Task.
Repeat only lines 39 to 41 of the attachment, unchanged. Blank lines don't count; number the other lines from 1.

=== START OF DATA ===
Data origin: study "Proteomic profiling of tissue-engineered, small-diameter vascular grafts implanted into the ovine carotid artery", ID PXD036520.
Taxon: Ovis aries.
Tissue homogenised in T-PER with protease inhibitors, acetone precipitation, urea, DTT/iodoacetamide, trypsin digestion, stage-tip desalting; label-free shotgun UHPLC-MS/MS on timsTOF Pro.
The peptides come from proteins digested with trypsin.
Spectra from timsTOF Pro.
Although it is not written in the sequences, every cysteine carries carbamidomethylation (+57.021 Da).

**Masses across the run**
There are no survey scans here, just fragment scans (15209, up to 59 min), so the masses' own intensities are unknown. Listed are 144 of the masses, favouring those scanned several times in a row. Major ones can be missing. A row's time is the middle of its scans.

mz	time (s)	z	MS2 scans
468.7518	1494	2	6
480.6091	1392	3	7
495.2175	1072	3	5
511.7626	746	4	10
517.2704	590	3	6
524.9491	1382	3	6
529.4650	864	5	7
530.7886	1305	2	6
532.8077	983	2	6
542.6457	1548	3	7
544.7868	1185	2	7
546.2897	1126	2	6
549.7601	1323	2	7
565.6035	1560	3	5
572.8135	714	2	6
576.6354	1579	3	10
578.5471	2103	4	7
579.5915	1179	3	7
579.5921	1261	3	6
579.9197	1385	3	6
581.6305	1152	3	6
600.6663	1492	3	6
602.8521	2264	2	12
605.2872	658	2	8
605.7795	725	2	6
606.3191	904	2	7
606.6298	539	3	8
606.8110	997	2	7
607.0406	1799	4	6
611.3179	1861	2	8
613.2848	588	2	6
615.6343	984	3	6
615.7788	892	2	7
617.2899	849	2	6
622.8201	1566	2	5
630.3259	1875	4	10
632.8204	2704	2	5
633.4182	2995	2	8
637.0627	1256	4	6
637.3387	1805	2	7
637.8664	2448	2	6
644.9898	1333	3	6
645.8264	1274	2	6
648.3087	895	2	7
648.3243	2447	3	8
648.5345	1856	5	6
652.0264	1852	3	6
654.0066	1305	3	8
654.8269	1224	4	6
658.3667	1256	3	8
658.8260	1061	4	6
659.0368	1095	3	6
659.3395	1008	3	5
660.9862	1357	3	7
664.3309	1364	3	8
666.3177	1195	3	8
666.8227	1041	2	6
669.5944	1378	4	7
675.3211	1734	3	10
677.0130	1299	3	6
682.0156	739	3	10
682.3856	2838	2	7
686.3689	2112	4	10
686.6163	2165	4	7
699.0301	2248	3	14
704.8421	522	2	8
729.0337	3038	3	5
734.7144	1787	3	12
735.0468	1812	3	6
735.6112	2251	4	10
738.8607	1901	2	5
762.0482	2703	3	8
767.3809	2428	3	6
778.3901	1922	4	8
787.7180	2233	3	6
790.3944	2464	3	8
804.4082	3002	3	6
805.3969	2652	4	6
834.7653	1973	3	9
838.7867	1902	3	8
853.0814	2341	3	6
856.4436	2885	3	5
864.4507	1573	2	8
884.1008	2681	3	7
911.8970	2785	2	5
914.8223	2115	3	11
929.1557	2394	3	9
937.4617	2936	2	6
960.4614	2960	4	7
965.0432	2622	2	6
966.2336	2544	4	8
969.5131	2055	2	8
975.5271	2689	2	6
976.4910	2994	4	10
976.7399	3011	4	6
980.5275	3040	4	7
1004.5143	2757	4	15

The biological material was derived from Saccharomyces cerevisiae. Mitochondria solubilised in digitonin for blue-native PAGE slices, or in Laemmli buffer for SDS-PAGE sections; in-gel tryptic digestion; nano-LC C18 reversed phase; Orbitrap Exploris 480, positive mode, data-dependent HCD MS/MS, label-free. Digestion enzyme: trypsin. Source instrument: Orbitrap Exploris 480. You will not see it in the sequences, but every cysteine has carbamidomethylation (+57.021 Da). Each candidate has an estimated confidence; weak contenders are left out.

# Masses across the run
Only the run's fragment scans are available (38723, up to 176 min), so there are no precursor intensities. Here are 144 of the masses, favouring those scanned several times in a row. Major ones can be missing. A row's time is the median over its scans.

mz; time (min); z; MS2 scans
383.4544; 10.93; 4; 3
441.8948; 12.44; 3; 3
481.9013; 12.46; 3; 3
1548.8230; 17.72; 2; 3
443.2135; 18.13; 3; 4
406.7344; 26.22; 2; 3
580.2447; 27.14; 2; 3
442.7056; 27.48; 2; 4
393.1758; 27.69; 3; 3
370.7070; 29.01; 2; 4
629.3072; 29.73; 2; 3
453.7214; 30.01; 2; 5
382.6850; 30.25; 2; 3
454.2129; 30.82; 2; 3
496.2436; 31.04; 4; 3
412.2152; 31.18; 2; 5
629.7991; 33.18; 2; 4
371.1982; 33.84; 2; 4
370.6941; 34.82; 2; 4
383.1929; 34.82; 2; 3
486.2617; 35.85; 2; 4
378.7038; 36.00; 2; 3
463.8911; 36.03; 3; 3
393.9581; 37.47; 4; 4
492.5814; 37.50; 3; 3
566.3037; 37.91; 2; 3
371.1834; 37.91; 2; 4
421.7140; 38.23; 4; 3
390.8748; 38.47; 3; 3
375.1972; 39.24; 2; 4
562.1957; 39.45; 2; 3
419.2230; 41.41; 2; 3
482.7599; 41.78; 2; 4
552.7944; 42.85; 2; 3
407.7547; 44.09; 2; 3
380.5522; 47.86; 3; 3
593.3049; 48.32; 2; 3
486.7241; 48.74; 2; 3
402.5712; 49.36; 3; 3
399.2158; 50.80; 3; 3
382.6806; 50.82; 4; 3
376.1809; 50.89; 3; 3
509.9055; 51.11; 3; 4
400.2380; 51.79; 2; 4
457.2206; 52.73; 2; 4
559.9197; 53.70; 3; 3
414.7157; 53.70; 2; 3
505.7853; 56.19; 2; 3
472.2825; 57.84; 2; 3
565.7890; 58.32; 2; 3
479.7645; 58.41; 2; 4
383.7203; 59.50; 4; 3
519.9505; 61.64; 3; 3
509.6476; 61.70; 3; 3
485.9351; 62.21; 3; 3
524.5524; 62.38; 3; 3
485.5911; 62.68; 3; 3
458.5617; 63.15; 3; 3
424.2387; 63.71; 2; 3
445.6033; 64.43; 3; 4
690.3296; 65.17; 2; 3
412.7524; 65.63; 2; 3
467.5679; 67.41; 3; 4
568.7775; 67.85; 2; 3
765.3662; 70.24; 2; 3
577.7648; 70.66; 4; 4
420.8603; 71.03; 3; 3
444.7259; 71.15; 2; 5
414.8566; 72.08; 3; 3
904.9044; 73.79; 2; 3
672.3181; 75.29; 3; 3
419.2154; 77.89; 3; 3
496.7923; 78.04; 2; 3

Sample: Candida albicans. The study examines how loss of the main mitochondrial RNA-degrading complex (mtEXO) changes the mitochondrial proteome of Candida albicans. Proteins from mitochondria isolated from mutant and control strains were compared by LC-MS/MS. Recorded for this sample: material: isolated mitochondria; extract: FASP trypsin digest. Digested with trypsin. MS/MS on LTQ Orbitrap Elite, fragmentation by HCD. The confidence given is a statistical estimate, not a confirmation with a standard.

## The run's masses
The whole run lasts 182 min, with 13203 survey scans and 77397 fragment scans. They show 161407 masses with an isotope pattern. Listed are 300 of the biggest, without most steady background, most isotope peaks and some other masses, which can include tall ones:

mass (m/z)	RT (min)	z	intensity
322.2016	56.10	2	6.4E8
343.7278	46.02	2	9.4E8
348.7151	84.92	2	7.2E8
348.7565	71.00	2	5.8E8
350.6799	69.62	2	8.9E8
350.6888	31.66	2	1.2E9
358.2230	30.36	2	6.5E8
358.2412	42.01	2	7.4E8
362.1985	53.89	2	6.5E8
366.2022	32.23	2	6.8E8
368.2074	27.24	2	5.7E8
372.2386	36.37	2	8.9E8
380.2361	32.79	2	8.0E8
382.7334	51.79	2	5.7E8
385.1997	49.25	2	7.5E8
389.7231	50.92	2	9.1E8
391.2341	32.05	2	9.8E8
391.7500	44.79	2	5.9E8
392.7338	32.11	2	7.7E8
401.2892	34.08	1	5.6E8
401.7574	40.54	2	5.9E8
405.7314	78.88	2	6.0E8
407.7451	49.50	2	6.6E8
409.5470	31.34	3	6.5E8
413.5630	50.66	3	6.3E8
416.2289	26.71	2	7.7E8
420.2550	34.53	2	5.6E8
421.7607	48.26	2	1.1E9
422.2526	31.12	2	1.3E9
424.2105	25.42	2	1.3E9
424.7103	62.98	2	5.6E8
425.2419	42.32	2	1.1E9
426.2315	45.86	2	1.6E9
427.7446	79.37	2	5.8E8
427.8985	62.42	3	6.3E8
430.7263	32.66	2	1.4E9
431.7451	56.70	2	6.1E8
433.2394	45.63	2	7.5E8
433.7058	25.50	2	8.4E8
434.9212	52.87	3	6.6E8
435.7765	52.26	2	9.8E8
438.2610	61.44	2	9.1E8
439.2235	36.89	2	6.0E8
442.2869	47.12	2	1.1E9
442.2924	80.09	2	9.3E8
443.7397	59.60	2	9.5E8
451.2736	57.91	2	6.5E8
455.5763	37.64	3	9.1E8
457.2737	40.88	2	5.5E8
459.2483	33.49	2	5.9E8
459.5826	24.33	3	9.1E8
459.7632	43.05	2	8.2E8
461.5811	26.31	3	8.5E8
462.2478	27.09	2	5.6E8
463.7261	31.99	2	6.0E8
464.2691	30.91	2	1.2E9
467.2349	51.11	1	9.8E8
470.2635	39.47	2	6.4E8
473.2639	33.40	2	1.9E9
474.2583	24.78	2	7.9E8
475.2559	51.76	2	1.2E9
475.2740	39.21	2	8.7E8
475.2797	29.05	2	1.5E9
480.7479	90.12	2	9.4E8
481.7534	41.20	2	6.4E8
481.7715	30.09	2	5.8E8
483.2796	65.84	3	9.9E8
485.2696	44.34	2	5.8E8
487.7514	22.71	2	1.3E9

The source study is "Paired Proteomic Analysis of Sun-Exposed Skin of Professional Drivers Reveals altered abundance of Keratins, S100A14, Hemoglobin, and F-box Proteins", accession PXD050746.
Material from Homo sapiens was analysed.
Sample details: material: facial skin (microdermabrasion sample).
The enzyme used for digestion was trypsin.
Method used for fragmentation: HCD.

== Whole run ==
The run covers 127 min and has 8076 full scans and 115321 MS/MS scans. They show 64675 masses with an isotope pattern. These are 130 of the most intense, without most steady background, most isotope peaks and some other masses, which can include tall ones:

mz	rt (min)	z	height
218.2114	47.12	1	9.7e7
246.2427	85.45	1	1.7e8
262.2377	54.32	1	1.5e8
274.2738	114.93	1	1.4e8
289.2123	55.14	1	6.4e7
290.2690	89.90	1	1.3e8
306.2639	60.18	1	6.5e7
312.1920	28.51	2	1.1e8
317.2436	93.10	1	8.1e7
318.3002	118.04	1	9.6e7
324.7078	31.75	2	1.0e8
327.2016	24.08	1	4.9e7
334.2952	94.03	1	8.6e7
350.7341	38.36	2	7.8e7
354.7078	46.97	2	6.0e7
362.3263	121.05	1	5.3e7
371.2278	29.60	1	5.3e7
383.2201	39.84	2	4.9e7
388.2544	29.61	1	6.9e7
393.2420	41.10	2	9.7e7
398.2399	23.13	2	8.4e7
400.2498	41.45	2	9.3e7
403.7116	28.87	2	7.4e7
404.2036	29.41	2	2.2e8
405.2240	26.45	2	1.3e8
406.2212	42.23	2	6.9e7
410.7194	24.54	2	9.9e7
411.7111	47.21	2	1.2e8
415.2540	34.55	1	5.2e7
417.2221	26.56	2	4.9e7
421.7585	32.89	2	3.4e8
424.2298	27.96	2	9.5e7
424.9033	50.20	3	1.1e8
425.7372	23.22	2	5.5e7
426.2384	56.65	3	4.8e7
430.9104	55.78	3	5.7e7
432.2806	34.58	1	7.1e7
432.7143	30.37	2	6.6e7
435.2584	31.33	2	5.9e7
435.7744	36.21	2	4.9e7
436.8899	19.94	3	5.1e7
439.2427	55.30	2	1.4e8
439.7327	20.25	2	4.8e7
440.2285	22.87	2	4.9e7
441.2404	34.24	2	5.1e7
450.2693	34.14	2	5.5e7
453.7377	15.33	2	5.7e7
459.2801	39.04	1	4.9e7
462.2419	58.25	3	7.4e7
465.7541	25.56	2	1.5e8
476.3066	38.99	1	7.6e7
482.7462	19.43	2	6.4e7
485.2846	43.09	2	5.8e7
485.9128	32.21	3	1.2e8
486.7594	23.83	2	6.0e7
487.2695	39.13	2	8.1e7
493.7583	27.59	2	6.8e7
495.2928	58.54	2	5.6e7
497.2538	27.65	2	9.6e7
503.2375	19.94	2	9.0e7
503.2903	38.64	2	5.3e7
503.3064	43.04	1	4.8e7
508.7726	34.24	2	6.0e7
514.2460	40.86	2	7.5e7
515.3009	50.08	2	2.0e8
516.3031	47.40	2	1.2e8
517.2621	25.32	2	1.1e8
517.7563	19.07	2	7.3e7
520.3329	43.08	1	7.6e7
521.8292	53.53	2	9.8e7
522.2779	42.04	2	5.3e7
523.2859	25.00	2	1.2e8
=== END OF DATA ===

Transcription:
611.3179	1861	2	8
613.2848	588	2	6
615.6343	984	3	6